James: Oh, my God. That’s like 50 decades in this industry. Well, let me tell you what the ultimate goal is, and it’s how we’ve always tried to build a company. I always felt that we built a company that we could take public. Ultimately, I want American Fiber to be synonymous with all the values that make our people and country ready to face whatever challenge comes ahead. Hard work, commitment and integrity.
Although a scheduled Sept. 25 flyover of the National Mall in Washington, D.C., was cancelled due to weather, event organizers still honored World War II Veterans and the 75th anniversary of the end of the war.
World War II Veterans honored, even as event cancelled
World War II Veterans honored, even as event cancelled
More than 16 million Veterans served during World War II, some of whom participated in the events prior to the scheduled flyover.
One of those Veterans is 95-year-old Marine Corps Veteran Paul Hilliard. On his 13th birthday, Hilliard listened to Winston Churchill deliver his famous “Their Finest Hour” speech. During the speech, Hilliard said he took to heart Churchill’s message warning, “If we fail, then the whole world, including the United States, including all that we have known and cared for, will sink into the abyss of a new Dark Age” if they didn’t defeat the German military. As a teenager, Hilliard said he ran outside his family farm, watching airplanes fly overhead. He would also read stories about SBD Dauntless dive bombers. The crews on those airplanes sank four Japanese carriers during the Battle of Midway.
Although he wanted to join earlier, Hilliard’s mother wouldn’t sign the paperwork for him to enlist. In 1943, the 17-year-old farm boy left for Marine Recruit Depot San Diego, celebrating his 18th birthday shortly after. He then went to Jacksonville, Florida, for training. Soon after, he deployed to the Pacific where he served as a radioman and gunner in the same SBD Dauntless dive bombers he read about a few years earlier.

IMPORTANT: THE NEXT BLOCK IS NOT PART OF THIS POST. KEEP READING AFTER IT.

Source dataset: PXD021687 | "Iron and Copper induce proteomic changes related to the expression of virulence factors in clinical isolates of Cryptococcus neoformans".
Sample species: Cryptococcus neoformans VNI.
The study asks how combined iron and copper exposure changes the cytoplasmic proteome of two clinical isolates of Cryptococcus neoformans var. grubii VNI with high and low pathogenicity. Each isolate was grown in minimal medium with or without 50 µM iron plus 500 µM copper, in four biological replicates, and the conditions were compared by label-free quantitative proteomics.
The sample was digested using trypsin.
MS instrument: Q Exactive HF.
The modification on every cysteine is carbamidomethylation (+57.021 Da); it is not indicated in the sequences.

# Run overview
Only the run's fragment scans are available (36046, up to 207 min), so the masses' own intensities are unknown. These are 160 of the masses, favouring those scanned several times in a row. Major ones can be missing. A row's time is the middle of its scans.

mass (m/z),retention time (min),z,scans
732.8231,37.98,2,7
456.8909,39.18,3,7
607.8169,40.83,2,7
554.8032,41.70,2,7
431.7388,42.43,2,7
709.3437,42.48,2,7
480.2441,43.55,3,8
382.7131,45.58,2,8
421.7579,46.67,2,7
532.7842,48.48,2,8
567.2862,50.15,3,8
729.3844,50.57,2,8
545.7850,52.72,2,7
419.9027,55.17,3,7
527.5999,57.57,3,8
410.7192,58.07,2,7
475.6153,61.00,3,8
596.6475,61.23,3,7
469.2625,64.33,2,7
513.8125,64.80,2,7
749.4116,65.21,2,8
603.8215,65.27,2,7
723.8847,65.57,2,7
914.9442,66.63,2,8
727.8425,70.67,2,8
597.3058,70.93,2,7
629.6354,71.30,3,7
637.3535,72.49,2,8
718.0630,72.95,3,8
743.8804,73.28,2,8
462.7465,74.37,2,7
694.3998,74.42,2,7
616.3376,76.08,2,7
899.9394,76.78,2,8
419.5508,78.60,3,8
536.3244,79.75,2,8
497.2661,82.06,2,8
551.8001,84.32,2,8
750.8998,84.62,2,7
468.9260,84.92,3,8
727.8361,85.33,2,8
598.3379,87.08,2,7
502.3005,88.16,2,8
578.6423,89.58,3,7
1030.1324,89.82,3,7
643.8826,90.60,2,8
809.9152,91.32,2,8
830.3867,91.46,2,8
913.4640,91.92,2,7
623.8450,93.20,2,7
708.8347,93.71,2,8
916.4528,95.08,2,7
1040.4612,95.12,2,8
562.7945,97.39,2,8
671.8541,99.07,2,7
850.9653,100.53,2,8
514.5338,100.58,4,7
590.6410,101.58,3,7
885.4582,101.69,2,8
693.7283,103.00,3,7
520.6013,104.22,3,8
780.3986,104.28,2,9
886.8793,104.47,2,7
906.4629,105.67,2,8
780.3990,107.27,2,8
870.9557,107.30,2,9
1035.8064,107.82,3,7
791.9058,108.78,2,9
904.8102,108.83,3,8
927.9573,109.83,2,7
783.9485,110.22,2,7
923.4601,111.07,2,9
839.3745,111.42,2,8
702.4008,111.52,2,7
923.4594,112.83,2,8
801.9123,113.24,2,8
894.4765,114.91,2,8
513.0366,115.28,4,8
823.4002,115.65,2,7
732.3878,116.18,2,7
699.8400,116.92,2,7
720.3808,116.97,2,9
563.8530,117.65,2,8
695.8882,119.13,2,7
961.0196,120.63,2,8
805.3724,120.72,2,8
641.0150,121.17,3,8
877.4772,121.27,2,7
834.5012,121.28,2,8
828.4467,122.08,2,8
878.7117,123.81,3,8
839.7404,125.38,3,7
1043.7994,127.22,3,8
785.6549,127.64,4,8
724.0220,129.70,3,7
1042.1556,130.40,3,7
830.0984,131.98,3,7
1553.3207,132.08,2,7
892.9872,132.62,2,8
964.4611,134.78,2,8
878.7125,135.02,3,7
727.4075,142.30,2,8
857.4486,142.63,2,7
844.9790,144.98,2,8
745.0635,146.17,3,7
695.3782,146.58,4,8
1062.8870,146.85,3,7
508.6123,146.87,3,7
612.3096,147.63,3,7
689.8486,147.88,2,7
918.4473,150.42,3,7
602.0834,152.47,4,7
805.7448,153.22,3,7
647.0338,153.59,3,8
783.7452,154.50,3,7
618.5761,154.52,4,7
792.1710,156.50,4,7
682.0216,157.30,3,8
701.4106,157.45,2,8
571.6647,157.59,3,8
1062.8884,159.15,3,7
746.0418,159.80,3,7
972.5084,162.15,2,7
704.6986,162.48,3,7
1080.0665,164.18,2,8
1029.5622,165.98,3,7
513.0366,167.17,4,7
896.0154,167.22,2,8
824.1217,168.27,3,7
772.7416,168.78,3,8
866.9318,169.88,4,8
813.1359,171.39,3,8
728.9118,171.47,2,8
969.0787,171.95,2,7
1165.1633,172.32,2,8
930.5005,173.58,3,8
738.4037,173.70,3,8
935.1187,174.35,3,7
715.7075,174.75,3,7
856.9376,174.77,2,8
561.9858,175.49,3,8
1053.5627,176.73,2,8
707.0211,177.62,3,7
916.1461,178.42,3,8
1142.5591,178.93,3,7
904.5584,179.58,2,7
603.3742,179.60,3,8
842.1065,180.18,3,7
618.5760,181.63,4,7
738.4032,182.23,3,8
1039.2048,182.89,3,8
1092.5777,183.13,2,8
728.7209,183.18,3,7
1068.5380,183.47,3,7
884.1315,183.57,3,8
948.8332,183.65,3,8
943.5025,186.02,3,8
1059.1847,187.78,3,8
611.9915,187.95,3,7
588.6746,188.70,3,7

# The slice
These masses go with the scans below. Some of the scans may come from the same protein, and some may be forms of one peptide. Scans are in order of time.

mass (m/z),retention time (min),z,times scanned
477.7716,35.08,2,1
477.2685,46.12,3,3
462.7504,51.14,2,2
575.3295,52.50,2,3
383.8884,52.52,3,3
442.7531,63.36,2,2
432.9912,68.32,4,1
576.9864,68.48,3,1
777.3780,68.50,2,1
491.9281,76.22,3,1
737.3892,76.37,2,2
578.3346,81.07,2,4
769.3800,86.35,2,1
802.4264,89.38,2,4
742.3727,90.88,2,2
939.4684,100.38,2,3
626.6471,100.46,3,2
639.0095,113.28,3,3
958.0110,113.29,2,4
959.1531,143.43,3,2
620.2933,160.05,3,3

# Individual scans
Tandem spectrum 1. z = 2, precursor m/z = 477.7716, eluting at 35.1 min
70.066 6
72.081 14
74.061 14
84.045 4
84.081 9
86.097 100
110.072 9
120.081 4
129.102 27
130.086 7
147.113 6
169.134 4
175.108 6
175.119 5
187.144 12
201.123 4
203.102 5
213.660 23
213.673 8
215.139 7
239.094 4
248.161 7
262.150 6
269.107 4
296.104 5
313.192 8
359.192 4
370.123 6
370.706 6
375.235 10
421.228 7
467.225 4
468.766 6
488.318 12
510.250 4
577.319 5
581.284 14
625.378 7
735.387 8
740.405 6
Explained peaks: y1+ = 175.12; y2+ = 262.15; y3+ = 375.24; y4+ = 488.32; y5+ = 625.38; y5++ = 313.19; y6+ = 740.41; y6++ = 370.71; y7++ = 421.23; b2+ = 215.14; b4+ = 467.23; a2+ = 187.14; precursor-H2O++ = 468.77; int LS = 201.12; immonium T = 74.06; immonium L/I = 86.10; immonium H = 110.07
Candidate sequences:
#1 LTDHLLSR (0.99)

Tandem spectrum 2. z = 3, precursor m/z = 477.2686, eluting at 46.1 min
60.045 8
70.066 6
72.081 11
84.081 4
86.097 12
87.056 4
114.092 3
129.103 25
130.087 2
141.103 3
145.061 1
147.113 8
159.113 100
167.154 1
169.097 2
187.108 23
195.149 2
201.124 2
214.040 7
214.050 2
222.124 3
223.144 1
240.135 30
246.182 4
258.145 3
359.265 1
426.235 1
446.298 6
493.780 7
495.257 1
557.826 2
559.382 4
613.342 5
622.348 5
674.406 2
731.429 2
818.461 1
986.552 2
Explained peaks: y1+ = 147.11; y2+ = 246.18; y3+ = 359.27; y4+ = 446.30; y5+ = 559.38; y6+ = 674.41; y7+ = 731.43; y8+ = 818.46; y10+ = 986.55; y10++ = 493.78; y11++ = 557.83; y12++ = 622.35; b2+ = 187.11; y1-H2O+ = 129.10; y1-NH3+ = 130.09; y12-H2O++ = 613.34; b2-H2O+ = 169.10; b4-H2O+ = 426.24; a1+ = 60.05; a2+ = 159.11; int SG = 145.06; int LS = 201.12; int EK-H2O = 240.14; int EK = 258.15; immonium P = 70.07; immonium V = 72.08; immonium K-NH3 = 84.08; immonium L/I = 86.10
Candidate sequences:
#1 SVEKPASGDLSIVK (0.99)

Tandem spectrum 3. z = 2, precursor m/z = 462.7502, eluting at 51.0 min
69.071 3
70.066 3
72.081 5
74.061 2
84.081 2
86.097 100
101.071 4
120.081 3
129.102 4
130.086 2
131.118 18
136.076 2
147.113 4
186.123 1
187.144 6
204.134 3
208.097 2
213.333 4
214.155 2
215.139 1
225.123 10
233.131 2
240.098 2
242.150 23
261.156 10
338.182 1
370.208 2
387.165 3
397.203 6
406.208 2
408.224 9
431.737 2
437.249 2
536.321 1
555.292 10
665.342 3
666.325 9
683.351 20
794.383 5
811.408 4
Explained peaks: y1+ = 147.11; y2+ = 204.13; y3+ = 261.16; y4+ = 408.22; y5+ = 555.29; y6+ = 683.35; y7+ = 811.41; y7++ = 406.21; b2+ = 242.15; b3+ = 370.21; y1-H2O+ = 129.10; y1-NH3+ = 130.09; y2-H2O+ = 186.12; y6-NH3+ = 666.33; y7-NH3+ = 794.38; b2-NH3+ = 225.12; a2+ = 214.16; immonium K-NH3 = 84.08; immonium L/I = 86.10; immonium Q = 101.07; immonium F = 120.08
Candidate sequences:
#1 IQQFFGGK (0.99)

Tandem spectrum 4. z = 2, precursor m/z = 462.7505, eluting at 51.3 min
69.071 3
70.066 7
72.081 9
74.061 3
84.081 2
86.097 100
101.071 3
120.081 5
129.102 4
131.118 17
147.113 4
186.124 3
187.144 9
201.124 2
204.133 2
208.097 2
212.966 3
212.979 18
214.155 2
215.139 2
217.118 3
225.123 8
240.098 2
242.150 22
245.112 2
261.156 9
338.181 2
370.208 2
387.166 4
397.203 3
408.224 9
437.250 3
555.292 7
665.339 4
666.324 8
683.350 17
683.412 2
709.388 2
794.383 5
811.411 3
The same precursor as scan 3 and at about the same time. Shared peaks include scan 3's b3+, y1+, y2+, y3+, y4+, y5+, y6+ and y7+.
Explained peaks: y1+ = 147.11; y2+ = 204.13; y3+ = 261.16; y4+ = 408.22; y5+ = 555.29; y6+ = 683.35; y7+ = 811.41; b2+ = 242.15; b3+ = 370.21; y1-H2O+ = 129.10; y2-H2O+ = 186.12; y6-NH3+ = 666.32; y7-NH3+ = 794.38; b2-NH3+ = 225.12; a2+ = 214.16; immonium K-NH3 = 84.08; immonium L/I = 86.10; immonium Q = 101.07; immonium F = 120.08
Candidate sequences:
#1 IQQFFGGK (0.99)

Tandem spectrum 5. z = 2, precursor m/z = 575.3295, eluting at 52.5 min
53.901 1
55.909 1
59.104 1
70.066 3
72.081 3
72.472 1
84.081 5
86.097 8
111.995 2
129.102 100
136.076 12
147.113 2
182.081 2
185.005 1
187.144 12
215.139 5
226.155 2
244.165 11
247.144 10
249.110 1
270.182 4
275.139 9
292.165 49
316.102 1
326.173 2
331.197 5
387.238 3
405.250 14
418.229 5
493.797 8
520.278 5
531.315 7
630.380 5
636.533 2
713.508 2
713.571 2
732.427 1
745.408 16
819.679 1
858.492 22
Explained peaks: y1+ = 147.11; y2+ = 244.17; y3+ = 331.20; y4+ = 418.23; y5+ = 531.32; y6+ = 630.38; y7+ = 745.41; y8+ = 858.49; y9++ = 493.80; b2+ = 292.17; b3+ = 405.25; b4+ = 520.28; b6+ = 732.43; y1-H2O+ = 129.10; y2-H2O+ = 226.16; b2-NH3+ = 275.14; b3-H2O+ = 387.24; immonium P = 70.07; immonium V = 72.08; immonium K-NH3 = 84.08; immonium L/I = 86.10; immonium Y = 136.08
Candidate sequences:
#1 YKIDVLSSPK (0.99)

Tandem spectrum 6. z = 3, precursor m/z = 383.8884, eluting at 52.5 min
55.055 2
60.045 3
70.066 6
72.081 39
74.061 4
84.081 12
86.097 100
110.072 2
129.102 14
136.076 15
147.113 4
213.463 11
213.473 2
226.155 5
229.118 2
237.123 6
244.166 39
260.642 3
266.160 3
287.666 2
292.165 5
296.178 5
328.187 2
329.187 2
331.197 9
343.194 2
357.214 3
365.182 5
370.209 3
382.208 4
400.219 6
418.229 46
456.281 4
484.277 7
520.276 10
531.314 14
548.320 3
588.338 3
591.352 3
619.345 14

Paul Hilliard as a teenager.
Off to war
After boarding a ship, their first stop was Guadalcanal, following a major attack against the Japanese.
“We just stopped for a few hours,” Hilliard said. “They let us go ashore and get off that damn ship. First thing I did was take my combat knife and tried to open a coconut because I’d never seen a coconut before, and cut my finger so I could say, ‘I was injured on Guadalcanal,'” he joked.
Paul Hilliard, left, stands on an SDB Dauntless dive bomber with another crew member.
After a few stops, Hilliard ended up on Bougainville Island. Hilliard trained for a few months. Soon after, he left for Luzon in the Philippines. There, he flew combat missions as airborne artillery for Army units. Hilliard said he was so focused on missions, he didn’t even realize the impact. He said he found out several years ago when a retired Marine colonel handed him a book on Marine missions in the Philippines.
“I found out all sorts of stuff we were doing,” he said. “I had no idea. We had no TV, no maps and charts. When we took off, we didn’t know where we were going because we were flying for the Army. We were flying close support missions.”
Hilliard said the crews used to jokingly refer to the flights as “Columbus missions.”
“We didn’t know where we were going when we took off, we didn’t know where we were when we got there, we made a big mess, and we were extremely unwelcome,” he said. “When we got back to base, we didn’t know where we’d been, and we did it all at government expense.”
Hilliard’s next trip was a small island near Borneo, where they continued to fly close air support missions for the Army. In all, Hilliard flew 45 combat missions during the war.
By July 1945 and with the war nearing an end, Hilliard headed home.
“They said, ‘You got 30 minutes to get in the truck, you’re going back to the States for reassignment,'” Hilliard said. He said the crews were so happy, they wanted to leave in a hurry.